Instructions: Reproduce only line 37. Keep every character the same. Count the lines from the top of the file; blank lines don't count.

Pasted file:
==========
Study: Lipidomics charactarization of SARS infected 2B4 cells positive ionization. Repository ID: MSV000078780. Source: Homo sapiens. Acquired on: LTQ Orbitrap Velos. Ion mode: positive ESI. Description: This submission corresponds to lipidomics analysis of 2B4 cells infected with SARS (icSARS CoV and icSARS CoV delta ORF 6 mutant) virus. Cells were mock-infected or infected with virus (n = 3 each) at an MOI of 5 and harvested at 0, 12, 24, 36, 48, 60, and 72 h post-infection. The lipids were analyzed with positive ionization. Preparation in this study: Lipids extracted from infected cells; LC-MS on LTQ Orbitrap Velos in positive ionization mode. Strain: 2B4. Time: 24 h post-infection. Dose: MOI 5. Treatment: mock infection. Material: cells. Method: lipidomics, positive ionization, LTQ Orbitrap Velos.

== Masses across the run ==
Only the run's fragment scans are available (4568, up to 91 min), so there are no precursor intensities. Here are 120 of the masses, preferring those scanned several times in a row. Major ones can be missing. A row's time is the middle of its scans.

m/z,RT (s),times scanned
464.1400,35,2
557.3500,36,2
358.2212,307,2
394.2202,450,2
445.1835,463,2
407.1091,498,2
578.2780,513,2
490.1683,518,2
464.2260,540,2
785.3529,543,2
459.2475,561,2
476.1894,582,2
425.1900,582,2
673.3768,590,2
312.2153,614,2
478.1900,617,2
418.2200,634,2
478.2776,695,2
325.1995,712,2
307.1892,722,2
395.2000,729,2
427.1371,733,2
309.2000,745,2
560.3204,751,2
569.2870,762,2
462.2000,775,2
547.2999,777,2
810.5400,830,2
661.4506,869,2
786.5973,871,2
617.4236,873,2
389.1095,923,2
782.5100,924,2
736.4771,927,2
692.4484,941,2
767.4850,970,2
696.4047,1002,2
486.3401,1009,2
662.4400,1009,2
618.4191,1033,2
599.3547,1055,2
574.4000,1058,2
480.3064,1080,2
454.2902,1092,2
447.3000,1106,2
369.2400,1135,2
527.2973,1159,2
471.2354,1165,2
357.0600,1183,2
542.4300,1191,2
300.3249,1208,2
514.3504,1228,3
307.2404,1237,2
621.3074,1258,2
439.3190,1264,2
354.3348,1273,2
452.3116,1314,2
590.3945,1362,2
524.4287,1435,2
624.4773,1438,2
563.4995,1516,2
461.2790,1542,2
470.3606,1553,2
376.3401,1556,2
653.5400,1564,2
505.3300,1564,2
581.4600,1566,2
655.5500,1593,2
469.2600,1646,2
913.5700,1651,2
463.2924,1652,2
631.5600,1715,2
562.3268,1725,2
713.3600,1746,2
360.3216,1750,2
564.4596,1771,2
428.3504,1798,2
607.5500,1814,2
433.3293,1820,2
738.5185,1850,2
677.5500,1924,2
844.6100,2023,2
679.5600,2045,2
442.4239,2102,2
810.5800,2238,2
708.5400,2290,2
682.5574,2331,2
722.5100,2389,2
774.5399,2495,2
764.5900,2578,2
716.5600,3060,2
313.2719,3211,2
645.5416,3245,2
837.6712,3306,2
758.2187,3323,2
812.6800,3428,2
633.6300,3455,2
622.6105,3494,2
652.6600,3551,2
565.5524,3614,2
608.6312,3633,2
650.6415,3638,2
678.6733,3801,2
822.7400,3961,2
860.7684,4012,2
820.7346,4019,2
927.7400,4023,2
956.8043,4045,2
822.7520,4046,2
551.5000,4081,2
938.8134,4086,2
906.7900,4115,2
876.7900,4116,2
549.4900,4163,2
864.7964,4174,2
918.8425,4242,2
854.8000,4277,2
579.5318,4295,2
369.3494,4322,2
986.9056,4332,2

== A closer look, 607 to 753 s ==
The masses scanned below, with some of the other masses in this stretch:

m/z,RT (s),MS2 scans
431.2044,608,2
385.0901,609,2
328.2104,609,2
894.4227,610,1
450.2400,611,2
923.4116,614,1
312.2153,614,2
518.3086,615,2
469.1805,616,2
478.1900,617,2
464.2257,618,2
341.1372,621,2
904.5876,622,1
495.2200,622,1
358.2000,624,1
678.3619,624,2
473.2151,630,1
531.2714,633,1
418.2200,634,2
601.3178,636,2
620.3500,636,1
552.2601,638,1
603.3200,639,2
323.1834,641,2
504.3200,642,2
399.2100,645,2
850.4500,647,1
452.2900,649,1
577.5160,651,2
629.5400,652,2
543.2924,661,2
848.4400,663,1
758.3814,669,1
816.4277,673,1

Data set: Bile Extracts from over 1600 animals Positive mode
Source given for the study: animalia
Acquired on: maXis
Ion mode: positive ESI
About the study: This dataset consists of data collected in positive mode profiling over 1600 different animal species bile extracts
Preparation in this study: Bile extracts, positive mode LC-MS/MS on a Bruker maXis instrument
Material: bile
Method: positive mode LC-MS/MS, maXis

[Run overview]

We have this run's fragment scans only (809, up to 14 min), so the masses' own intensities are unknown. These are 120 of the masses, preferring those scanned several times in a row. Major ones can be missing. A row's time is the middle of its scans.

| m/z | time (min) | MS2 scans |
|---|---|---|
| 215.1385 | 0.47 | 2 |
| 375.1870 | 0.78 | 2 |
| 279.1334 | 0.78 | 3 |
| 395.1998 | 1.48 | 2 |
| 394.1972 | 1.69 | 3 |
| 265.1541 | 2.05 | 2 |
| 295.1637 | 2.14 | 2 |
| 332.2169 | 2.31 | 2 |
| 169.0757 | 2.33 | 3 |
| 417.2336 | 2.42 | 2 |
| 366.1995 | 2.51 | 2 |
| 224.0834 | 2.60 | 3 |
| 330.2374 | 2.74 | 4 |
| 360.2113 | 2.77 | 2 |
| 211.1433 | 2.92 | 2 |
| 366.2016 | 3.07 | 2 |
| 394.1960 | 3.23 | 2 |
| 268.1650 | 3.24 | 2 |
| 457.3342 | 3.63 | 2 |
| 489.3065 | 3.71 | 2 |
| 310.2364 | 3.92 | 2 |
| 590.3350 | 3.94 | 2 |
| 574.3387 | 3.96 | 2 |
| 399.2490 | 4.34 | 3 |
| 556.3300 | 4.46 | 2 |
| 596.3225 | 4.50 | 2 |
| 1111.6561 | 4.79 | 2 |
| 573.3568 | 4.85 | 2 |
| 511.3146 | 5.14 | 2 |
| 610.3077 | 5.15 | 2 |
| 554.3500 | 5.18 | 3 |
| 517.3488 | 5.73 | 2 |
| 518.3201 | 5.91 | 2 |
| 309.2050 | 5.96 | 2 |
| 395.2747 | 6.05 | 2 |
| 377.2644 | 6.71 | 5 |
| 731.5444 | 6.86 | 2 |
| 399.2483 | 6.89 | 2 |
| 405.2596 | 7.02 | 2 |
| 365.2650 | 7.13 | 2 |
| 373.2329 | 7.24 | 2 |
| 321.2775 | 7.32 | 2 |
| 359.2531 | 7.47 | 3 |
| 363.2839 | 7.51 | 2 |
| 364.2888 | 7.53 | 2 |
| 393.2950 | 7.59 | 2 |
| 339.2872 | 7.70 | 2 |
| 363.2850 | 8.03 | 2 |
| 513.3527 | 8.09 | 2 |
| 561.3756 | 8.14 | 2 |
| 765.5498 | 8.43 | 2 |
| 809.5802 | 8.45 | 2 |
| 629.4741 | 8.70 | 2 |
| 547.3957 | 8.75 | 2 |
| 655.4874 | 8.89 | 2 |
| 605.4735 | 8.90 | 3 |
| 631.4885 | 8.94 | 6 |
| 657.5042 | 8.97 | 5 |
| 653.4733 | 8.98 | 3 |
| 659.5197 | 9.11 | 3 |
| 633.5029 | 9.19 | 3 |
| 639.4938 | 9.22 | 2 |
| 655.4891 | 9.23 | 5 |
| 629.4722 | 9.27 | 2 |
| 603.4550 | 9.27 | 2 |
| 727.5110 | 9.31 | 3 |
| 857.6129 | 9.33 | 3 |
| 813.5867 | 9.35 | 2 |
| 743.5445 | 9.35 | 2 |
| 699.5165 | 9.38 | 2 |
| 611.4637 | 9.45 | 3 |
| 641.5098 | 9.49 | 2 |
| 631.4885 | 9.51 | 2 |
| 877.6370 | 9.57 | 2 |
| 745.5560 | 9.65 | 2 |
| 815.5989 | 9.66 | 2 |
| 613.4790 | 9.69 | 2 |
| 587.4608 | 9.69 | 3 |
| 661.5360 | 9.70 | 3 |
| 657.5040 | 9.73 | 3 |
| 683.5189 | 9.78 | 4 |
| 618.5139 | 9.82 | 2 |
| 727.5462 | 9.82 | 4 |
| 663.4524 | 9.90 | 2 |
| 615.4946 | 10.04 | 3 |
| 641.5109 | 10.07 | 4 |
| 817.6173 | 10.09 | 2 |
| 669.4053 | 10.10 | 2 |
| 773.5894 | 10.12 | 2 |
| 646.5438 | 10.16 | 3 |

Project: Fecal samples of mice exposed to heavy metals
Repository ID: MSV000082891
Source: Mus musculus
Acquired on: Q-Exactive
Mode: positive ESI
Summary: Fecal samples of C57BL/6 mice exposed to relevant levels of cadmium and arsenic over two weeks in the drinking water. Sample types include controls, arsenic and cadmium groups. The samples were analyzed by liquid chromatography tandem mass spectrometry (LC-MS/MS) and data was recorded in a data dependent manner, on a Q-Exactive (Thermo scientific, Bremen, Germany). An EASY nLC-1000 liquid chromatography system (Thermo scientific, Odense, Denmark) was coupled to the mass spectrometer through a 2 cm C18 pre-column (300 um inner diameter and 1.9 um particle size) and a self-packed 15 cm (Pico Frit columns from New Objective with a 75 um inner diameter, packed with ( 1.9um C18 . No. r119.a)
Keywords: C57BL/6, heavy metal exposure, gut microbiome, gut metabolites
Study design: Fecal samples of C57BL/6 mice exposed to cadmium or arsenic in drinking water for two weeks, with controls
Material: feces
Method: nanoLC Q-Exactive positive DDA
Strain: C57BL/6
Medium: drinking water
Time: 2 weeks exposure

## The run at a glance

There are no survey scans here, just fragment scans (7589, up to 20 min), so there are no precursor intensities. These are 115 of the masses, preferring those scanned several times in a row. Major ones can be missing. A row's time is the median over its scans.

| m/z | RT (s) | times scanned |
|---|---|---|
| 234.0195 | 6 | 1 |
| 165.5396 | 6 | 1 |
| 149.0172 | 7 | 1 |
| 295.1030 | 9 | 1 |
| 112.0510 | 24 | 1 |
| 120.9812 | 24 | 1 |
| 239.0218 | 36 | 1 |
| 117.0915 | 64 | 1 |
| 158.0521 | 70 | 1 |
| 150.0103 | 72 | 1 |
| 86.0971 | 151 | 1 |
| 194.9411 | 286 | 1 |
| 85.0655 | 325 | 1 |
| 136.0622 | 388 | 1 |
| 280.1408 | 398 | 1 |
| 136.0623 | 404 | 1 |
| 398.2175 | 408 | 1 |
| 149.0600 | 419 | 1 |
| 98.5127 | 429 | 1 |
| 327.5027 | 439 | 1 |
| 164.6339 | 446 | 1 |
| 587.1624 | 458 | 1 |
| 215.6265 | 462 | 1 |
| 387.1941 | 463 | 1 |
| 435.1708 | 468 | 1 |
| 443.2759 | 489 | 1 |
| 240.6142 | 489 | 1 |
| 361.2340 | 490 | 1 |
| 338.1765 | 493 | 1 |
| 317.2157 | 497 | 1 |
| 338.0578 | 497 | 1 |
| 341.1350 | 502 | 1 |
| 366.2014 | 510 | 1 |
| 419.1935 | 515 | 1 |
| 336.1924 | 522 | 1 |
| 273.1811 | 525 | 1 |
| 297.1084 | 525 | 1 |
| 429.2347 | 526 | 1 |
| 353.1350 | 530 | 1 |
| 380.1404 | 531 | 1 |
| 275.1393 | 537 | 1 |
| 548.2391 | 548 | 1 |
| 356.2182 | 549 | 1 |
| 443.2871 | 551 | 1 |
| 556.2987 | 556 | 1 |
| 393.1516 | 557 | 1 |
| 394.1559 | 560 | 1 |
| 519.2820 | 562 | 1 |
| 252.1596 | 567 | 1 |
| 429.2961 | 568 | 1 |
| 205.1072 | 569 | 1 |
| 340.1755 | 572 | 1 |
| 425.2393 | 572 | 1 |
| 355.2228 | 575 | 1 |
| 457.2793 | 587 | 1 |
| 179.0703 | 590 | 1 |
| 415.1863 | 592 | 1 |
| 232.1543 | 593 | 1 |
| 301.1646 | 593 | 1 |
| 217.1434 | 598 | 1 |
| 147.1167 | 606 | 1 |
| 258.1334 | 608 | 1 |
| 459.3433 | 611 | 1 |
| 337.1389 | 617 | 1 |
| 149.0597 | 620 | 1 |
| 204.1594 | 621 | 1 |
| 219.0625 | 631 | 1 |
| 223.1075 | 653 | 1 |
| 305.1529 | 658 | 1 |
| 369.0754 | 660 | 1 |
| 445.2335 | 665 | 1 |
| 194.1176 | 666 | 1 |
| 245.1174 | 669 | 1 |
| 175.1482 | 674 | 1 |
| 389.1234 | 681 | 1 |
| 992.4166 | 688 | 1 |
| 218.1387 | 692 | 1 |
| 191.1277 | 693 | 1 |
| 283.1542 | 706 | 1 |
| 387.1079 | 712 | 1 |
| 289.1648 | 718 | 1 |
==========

782.5100,924,2